NEW pumping equipment should be installed at Barons Quay and Dock Road in Northwich, according to council leader Louise Gittins.
The Labour Cheshire West and Chester leader wrote to United Utilities last month asking for the organisation to ‘provide assurance that surface water flooding will be mitigated as far as practically possible’.
Now, the water company has responded — saying it remains ‘committed to working together’ with the council to solve the flooding issue.
In the letter to Steve Mogford, United Utilities Chief Executive, Cllr Gittins said: “Urgent action is now required for the areas affected by Storm Christoph, and in particular Northwich town centre. I hope you are now able to commit the expertise and resources of your teams to work with us on the next stage of this review; identifying where significant investment may be necessary, and delivering that investment as quickly as possible.
“I also encourage United Utilities to immediately implement contingency measures, to provide assurance that surface water flooding will be mitigated as far as practically possible.
“I understand this is likely to require additional pumping apparatus at the Barons Quay and/or Dock Road sites.”
Recently, a report into the 2019 floods in the town found that the Dock Road pumping station was not fully operational ‘from the beginning of the event on the October 26 to 6:25pm on October 27’ — which was a ‘contributing factor’ to the damage done in Northwich town centre.
In response, a spokesperson for United Utilities told the Local Democracy Reporting Service: “We have assured Cllr Gittins that we remain committed to working together with all the flood agencies to provide the best possible flood protection for the community.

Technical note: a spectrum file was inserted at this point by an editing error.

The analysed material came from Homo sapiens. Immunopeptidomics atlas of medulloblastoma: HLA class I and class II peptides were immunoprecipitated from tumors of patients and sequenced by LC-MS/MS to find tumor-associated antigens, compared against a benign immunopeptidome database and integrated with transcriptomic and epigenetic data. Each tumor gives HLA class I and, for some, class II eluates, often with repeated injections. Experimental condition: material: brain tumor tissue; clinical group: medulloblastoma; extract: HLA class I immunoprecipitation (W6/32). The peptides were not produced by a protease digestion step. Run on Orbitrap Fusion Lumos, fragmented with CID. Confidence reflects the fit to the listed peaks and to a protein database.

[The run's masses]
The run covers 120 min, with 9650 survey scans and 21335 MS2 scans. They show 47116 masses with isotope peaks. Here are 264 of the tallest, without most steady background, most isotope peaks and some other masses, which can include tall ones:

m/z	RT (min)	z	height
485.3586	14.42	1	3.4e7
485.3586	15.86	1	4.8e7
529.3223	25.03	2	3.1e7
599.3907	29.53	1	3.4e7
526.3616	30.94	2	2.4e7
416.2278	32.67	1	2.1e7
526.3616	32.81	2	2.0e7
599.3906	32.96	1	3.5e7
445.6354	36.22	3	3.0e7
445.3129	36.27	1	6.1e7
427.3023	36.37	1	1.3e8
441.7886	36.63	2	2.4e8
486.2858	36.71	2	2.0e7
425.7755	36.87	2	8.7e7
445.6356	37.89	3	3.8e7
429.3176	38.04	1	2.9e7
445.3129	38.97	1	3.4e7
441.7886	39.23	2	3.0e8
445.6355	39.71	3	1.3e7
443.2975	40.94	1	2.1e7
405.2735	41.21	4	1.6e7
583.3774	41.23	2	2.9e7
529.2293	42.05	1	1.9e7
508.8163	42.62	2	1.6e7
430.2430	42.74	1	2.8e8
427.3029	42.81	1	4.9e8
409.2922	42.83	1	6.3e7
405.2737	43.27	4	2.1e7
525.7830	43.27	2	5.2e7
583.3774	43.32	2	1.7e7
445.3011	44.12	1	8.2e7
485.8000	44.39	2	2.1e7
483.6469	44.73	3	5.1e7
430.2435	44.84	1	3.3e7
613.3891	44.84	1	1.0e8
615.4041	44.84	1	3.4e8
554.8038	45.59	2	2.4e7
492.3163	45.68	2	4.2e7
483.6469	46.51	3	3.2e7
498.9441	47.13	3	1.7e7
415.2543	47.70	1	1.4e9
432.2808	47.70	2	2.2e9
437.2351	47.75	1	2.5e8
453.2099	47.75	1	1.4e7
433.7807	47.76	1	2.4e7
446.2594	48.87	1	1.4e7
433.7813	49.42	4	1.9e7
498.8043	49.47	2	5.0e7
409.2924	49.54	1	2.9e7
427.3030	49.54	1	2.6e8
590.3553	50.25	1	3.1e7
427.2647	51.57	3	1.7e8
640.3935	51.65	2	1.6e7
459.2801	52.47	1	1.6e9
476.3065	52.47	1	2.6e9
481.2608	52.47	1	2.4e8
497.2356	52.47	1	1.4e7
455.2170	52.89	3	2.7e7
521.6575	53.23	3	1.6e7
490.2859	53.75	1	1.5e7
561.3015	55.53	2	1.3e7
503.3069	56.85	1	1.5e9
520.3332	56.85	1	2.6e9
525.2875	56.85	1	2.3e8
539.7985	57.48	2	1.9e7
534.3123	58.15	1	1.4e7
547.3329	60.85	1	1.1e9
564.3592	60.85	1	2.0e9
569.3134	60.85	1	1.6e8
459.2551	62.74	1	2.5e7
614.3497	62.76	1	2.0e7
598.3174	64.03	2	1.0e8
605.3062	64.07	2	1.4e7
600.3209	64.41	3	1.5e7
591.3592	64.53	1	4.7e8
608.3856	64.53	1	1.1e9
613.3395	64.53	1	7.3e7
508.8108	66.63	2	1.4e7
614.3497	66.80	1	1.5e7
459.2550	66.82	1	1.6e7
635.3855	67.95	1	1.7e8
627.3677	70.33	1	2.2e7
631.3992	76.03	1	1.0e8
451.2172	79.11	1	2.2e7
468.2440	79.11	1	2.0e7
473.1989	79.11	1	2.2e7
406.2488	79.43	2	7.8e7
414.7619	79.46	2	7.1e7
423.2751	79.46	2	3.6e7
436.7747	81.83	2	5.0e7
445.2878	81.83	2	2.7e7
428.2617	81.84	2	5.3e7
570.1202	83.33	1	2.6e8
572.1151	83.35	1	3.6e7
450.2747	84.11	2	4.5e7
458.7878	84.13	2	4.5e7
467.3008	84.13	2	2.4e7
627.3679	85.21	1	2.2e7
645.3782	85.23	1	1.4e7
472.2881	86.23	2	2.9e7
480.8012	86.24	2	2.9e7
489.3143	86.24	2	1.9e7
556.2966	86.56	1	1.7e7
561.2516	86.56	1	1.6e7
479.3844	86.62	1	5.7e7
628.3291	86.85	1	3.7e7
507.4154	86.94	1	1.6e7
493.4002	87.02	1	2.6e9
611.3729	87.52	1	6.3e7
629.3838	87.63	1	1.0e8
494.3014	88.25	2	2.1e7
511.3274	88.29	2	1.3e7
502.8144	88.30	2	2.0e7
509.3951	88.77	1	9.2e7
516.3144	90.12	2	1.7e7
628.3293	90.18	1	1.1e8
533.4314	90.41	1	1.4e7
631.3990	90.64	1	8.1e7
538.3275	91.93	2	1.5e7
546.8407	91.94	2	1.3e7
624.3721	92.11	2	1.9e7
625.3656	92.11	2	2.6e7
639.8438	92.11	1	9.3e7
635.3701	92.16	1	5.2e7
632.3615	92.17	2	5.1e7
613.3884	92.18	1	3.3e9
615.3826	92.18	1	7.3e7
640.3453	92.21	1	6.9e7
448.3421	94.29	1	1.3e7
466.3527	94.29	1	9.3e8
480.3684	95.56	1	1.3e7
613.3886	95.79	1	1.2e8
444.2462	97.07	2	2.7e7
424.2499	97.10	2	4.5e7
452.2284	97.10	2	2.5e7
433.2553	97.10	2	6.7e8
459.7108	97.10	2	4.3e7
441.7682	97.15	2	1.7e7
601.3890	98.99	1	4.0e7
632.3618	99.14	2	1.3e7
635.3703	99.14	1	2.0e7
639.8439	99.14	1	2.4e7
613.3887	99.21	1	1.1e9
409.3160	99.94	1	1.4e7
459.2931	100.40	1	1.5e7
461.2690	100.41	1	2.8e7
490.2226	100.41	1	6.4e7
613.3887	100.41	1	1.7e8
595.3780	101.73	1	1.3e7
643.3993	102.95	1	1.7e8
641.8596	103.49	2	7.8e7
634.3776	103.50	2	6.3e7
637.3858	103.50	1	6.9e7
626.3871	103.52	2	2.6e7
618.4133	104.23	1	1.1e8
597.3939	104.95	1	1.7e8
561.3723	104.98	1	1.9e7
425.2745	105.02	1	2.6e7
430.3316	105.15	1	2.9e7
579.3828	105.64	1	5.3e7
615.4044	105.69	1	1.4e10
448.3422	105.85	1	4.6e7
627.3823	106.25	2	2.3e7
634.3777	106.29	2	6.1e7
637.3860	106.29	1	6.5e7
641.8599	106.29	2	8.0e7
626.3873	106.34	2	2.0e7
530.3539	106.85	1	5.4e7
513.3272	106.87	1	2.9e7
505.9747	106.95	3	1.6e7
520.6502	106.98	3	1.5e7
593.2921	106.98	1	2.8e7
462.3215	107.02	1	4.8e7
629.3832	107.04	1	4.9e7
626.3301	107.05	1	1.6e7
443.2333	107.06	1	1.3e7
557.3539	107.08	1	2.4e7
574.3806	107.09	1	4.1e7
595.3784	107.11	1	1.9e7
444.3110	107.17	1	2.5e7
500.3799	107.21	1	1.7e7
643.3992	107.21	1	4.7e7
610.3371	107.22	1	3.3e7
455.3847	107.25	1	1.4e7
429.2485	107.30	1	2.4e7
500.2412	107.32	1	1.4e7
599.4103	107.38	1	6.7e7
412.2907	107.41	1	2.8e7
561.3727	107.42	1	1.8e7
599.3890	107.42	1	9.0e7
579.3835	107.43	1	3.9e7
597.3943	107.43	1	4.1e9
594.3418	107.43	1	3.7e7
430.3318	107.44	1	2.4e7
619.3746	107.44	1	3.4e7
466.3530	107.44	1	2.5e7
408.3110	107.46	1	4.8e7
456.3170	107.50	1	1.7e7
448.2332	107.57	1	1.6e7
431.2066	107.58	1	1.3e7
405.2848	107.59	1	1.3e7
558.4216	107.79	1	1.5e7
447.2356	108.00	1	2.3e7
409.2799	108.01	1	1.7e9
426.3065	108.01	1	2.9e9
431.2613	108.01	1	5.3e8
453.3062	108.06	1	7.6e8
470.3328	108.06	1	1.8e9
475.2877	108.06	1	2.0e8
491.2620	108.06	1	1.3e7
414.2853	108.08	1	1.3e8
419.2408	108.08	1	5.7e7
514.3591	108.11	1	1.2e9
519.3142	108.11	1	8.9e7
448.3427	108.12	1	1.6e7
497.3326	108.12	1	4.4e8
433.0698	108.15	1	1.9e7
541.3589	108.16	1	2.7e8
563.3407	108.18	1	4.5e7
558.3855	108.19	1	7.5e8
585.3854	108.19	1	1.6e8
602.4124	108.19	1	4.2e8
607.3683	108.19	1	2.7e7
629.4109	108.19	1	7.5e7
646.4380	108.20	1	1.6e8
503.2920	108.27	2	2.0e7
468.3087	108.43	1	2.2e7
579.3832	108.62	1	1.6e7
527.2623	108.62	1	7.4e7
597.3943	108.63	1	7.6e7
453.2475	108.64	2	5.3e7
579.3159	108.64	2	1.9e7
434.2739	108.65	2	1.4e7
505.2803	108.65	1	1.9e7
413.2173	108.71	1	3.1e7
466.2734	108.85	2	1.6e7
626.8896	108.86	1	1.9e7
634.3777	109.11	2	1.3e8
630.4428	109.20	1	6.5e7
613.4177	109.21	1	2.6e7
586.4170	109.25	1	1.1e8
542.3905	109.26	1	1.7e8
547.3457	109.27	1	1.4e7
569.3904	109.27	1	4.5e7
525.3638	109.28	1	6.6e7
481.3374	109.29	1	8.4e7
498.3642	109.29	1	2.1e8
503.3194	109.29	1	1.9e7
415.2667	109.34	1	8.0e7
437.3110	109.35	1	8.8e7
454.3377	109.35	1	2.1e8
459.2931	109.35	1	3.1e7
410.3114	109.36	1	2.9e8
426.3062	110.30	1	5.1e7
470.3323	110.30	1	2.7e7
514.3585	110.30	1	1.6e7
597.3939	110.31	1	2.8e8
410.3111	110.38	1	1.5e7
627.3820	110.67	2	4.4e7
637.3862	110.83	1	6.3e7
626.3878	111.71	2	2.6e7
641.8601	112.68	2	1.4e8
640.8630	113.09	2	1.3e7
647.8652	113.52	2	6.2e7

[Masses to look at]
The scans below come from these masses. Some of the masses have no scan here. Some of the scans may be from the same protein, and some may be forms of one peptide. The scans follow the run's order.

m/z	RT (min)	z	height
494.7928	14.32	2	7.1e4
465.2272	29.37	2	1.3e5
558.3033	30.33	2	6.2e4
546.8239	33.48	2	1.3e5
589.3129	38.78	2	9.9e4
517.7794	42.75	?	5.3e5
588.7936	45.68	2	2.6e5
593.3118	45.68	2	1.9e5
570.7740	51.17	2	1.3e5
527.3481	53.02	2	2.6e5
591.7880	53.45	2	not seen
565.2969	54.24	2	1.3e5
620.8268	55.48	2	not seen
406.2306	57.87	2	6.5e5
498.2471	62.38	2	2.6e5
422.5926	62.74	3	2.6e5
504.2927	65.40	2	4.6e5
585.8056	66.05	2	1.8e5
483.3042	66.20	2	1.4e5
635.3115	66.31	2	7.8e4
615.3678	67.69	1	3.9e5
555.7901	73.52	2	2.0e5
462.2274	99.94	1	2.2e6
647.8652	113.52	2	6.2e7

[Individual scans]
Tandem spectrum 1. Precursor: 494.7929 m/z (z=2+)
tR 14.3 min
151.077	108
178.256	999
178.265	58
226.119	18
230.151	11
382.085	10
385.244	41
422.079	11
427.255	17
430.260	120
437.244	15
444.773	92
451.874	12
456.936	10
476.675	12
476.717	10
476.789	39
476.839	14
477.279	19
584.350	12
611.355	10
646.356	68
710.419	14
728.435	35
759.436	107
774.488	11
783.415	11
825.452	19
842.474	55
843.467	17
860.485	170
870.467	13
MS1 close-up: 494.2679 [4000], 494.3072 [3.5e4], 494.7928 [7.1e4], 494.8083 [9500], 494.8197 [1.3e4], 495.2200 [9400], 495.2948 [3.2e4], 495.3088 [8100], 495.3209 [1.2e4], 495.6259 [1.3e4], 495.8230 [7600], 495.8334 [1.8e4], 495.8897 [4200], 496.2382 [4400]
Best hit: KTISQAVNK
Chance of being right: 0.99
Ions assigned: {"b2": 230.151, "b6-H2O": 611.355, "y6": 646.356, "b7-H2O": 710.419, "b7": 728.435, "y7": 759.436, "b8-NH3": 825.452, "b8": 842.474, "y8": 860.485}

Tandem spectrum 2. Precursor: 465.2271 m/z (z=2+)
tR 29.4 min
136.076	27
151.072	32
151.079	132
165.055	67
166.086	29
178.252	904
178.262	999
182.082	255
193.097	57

“Before, during and after Storm Christoph we had an enhanced presence on site and monitored our assets to ensure optimum performance. The temporary pumps we had deployed to protect our two large pumping stations weren’t needed in the end, as the sewer network in the town operated as designed.
“We therefore used the temporary pumps to remove more than 650 litres of water per second, which is almost one Olympic size swimming pool of storm sewage per hour, from the sewer network and discharge it into the river, with approval from the Environment Agency. Rivers, drains and sewers are all interconnected and the answer to Northwich’s flooding problem must be a joined up approach.
“We will continue to work with all the risk management authorities to develop a more integrated system and will of course take part in any required investigation into the root cause of this most recent flood event.”
Flooding is also set to be discussed tomorrow (March 17) as the council formally approves the recommendations of the section 19 report.
You can watch Cheshire West cabinet online at 10am on March 17.
Source: Northwich Guardian